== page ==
The game development process involves a lot of work and sometimes it seems almost too much to take on. However, the key is to not take on an entire project at one time. You'll need to break it up into manageable chunks so that you can focus and work on those to a high polish and so you don't lose your mind. Iterative design, along with good organization, is one way of breaking a game project up into portions that can be designed, produced, tested, and implemented. I've described iterative design before as similar to the scientific method.
Put simply it is:
Come up with an idea
Make a prototype that tests that idea
Test and record data by playing the prototype with other members of the team and, more importantly, people that have never heard of the game before
Review the collected data to see if it fits with the original idea and the game idea.
If the collected data found that the prototype didn't fit with the original idea or the game idea then start over at step 1, but take the collected information into account
If the collected data found that the prototype did fit with the original idea and the game idea then simply move onto a new idea
In "Challenges for Game Designers" by Brenda Brathwaite and Ian Schreiber, "Practical Tips for Independent Game Development by" Jacob A. Stevens, and many other books or articles, iterative design is described in roughly the same way. Recently, I've discovered that what isn't discussed, when it comes to iterative design, is the dark side. The dark side of iterative design comes up when you don't have enough experience, don't have a solid core or aesthetic, and/or aren't using iterative design in the correct way. In this article I will discuss iterative design in a more detailed manner that will hopefully give you enough information on how to use iterative design properly.
The iterative design process, like everything else, becomes more useful when you have more experience with it and game development as a whole. Some basic things that I have learned about iterative design are:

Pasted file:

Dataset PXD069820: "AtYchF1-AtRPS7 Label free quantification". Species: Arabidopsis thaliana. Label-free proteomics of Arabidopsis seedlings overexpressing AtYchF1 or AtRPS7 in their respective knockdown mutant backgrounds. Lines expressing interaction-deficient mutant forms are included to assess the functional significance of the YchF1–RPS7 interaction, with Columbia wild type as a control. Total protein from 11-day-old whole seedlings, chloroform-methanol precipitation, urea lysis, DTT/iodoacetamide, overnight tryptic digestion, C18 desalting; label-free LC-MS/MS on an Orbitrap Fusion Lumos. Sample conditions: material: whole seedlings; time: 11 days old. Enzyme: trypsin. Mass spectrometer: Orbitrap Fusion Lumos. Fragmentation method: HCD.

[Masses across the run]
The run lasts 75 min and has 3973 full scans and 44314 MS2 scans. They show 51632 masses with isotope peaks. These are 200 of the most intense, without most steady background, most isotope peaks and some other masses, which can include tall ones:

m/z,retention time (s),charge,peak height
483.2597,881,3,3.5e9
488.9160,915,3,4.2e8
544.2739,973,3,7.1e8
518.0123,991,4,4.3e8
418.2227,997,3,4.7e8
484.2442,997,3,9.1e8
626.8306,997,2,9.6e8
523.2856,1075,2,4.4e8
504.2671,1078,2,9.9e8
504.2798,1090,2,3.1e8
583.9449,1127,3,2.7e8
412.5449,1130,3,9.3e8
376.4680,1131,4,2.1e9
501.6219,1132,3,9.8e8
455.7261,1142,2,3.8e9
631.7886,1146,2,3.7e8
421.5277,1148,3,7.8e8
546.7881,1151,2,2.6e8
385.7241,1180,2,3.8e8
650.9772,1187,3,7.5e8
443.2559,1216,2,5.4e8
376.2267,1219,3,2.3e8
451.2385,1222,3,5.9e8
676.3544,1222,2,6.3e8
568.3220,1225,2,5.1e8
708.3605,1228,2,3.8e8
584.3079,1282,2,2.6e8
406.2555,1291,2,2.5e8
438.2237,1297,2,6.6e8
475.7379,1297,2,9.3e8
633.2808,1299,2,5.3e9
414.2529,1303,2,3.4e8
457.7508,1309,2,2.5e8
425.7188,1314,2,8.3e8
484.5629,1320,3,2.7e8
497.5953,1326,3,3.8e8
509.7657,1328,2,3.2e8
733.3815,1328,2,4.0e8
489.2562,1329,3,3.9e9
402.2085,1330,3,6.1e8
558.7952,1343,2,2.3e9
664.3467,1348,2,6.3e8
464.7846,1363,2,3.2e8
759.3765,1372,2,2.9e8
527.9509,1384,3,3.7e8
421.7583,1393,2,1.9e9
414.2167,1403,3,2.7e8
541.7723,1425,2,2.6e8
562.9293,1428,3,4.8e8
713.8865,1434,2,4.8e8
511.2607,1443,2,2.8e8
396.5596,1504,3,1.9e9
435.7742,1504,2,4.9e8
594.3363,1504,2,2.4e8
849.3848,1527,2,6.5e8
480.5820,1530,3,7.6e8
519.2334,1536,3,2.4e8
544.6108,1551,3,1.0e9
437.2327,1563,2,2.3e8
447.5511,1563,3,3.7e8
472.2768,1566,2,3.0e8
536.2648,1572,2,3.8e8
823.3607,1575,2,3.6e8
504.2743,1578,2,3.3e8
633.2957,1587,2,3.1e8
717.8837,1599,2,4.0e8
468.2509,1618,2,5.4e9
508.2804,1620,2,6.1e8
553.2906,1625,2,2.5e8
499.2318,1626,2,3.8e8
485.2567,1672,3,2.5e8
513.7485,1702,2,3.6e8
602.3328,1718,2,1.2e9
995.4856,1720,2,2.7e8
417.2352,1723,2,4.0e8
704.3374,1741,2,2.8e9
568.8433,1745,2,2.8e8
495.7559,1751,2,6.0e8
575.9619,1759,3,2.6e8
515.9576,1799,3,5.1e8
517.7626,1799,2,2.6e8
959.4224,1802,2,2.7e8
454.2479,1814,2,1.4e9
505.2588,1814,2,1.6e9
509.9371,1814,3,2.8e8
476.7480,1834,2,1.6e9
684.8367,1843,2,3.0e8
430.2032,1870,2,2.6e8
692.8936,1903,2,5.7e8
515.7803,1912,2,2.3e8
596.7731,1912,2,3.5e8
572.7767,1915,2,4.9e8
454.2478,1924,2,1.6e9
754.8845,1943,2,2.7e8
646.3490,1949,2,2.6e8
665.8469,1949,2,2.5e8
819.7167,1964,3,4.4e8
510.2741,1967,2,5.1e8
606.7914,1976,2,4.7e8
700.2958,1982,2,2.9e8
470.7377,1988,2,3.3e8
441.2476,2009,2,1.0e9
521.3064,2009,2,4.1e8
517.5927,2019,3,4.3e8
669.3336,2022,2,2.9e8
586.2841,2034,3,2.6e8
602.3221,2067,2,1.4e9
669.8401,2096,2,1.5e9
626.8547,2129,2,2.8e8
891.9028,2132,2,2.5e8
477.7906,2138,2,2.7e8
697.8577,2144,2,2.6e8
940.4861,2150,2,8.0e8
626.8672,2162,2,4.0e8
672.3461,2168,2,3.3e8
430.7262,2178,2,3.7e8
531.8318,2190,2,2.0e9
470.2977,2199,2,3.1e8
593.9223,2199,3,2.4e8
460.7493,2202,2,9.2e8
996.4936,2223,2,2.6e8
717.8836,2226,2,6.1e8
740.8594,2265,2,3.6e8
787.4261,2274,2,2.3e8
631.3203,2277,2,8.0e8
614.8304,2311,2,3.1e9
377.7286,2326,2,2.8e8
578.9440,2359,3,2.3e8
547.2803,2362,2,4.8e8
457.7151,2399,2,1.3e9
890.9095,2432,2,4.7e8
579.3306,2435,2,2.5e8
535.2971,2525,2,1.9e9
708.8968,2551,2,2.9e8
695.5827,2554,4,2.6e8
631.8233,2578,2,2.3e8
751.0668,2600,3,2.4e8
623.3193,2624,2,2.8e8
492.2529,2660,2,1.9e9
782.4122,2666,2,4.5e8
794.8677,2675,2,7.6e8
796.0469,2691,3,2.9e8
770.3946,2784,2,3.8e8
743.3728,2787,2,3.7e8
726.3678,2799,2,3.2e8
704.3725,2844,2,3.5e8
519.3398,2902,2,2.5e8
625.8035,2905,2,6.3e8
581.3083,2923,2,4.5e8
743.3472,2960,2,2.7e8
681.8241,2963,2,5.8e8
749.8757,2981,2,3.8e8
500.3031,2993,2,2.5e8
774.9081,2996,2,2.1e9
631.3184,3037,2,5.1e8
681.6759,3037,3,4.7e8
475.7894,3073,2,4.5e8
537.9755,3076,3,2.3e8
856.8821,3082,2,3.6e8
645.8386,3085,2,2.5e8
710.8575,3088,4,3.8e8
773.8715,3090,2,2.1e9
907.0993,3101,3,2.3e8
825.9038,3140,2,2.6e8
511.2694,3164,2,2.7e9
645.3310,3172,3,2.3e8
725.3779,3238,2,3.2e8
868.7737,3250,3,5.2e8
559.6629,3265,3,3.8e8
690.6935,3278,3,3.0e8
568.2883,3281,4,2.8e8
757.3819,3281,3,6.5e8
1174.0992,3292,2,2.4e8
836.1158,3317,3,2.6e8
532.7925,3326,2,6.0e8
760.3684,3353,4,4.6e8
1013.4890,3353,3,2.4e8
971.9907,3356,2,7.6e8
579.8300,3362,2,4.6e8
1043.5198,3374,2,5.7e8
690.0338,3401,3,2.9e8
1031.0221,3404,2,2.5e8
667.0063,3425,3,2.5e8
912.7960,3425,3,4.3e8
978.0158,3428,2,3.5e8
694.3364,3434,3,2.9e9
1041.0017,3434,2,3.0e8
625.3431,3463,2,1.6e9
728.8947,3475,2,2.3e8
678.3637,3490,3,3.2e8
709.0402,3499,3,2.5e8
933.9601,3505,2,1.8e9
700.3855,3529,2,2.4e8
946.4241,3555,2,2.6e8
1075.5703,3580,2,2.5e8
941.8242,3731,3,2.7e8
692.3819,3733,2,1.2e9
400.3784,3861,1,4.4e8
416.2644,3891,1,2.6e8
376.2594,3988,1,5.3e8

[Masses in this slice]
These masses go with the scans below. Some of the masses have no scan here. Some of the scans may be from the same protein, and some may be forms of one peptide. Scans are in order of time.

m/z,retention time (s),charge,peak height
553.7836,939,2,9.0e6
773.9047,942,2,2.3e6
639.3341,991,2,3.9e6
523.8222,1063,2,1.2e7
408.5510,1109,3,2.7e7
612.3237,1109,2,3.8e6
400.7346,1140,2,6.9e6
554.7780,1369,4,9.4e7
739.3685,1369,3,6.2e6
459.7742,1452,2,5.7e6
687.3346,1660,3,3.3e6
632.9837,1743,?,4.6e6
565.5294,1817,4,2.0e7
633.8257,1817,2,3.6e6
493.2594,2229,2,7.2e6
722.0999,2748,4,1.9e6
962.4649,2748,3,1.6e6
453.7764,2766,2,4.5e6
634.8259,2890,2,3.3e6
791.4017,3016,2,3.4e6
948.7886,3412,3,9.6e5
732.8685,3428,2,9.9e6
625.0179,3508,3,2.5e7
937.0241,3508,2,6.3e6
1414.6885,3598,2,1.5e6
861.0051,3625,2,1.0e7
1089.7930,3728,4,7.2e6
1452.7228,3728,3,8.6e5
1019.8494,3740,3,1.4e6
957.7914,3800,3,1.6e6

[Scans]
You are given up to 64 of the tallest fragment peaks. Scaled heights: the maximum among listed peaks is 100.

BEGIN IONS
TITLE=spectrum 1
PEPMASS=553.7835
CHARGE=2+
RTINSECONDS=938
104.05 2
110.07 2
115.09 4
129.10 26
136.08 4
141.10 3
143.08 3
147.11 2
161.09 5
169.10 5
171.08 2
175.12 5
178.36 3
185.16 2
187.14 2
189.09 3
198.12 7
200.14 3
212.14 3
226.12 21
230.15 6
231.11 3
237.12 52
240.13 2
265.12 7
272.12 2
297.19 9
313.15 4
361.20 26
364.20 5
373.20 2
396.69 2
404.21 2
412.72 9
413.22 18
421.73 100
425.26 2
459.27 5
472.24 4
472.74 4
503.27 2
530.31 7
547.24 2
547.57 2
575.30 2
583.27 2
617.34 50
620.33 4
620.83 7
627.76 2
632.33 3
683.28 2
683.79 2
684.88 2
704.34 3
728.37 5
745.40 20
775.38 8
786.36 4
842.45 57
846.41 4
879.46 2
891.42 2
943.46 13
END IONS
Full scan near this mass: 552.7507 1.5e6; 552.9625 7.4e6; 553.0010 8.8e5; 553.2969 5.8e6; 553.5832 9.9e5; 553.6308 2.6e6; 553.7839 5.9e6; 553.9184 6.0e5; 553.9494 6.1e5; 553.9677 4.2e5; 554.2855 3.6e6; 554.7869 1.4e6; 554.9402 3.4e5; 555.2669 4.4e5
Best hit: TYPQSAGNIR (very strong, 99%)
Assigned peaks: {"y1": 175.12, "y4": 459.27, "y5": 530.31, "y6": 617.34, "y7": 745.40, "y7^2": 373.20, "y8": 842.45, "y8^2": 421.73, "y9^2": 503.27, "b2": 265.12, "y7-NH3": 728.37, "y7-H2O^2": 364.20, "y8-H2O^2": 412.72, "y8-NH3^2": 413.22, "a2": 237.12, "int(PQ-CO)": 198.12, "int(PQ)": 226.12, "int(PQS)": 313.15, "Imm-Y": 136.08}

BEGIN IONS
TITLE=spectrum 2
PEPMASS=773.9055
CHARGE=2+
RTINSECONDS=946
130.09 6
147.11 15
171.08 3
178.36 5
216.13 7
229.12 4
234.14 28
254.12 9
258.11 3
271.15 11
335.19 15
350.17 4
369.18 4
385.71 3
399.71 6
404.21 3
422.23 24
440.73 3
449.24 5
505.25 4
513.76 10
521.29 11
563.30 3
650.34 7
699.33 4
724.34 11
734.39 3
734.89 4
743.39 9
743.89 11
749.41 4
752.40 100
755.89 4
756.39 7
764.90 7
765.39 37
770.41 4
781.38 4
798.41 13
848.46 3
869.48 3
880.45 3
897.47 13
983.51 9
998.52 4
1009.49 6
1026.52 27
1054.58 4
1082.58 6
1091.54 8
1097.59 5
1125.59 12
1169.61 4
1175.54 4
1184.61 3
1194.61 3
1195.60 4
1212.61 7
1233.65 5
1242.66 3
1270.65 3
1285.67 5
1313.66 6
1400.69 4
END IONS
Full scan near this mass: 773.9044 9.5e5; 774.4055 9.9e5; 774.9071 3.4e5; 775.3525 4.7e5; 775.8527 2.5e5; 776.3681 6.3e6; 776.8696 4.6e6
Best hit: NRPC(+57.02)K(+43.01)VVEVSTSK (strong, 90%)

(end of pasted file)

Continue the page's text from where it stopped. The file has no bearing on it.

There are two types of iterative design prototypes
The overall project - This should be the first prototype you make. Get your basic gameplay down here.
Individual mechanics - Every prototype you make after your basic one is to test individual mechanics and small changes. These mechanics and prototypes should ONLY be tested within the overall project to make sure that they not only work, but work within the game.
If you constantly run into issues with specific design ideas, mechanics, or even your core. Don't be afraid to scrap it and start over. A smaller or shorter high quality game is always better than a long game that is of low quality. Note: The decision to start over should be done during pre-production, otherwise too much money and time will be wasted and you won't be able to start over.
Never depend on iterative design to make your game for you. While iterative design is a powerful tool, you'll still need to pick the aesthetic, dynamics, and mechanics as the underlying foundation for it. If you try to find a game through rapidly producing prototypes than the game you end up with will just be a mishmash of enjoyable and unrelated mechanics.
If you're not very experienced with iterative design, the most important part that you can learn is to have an idea beforehand.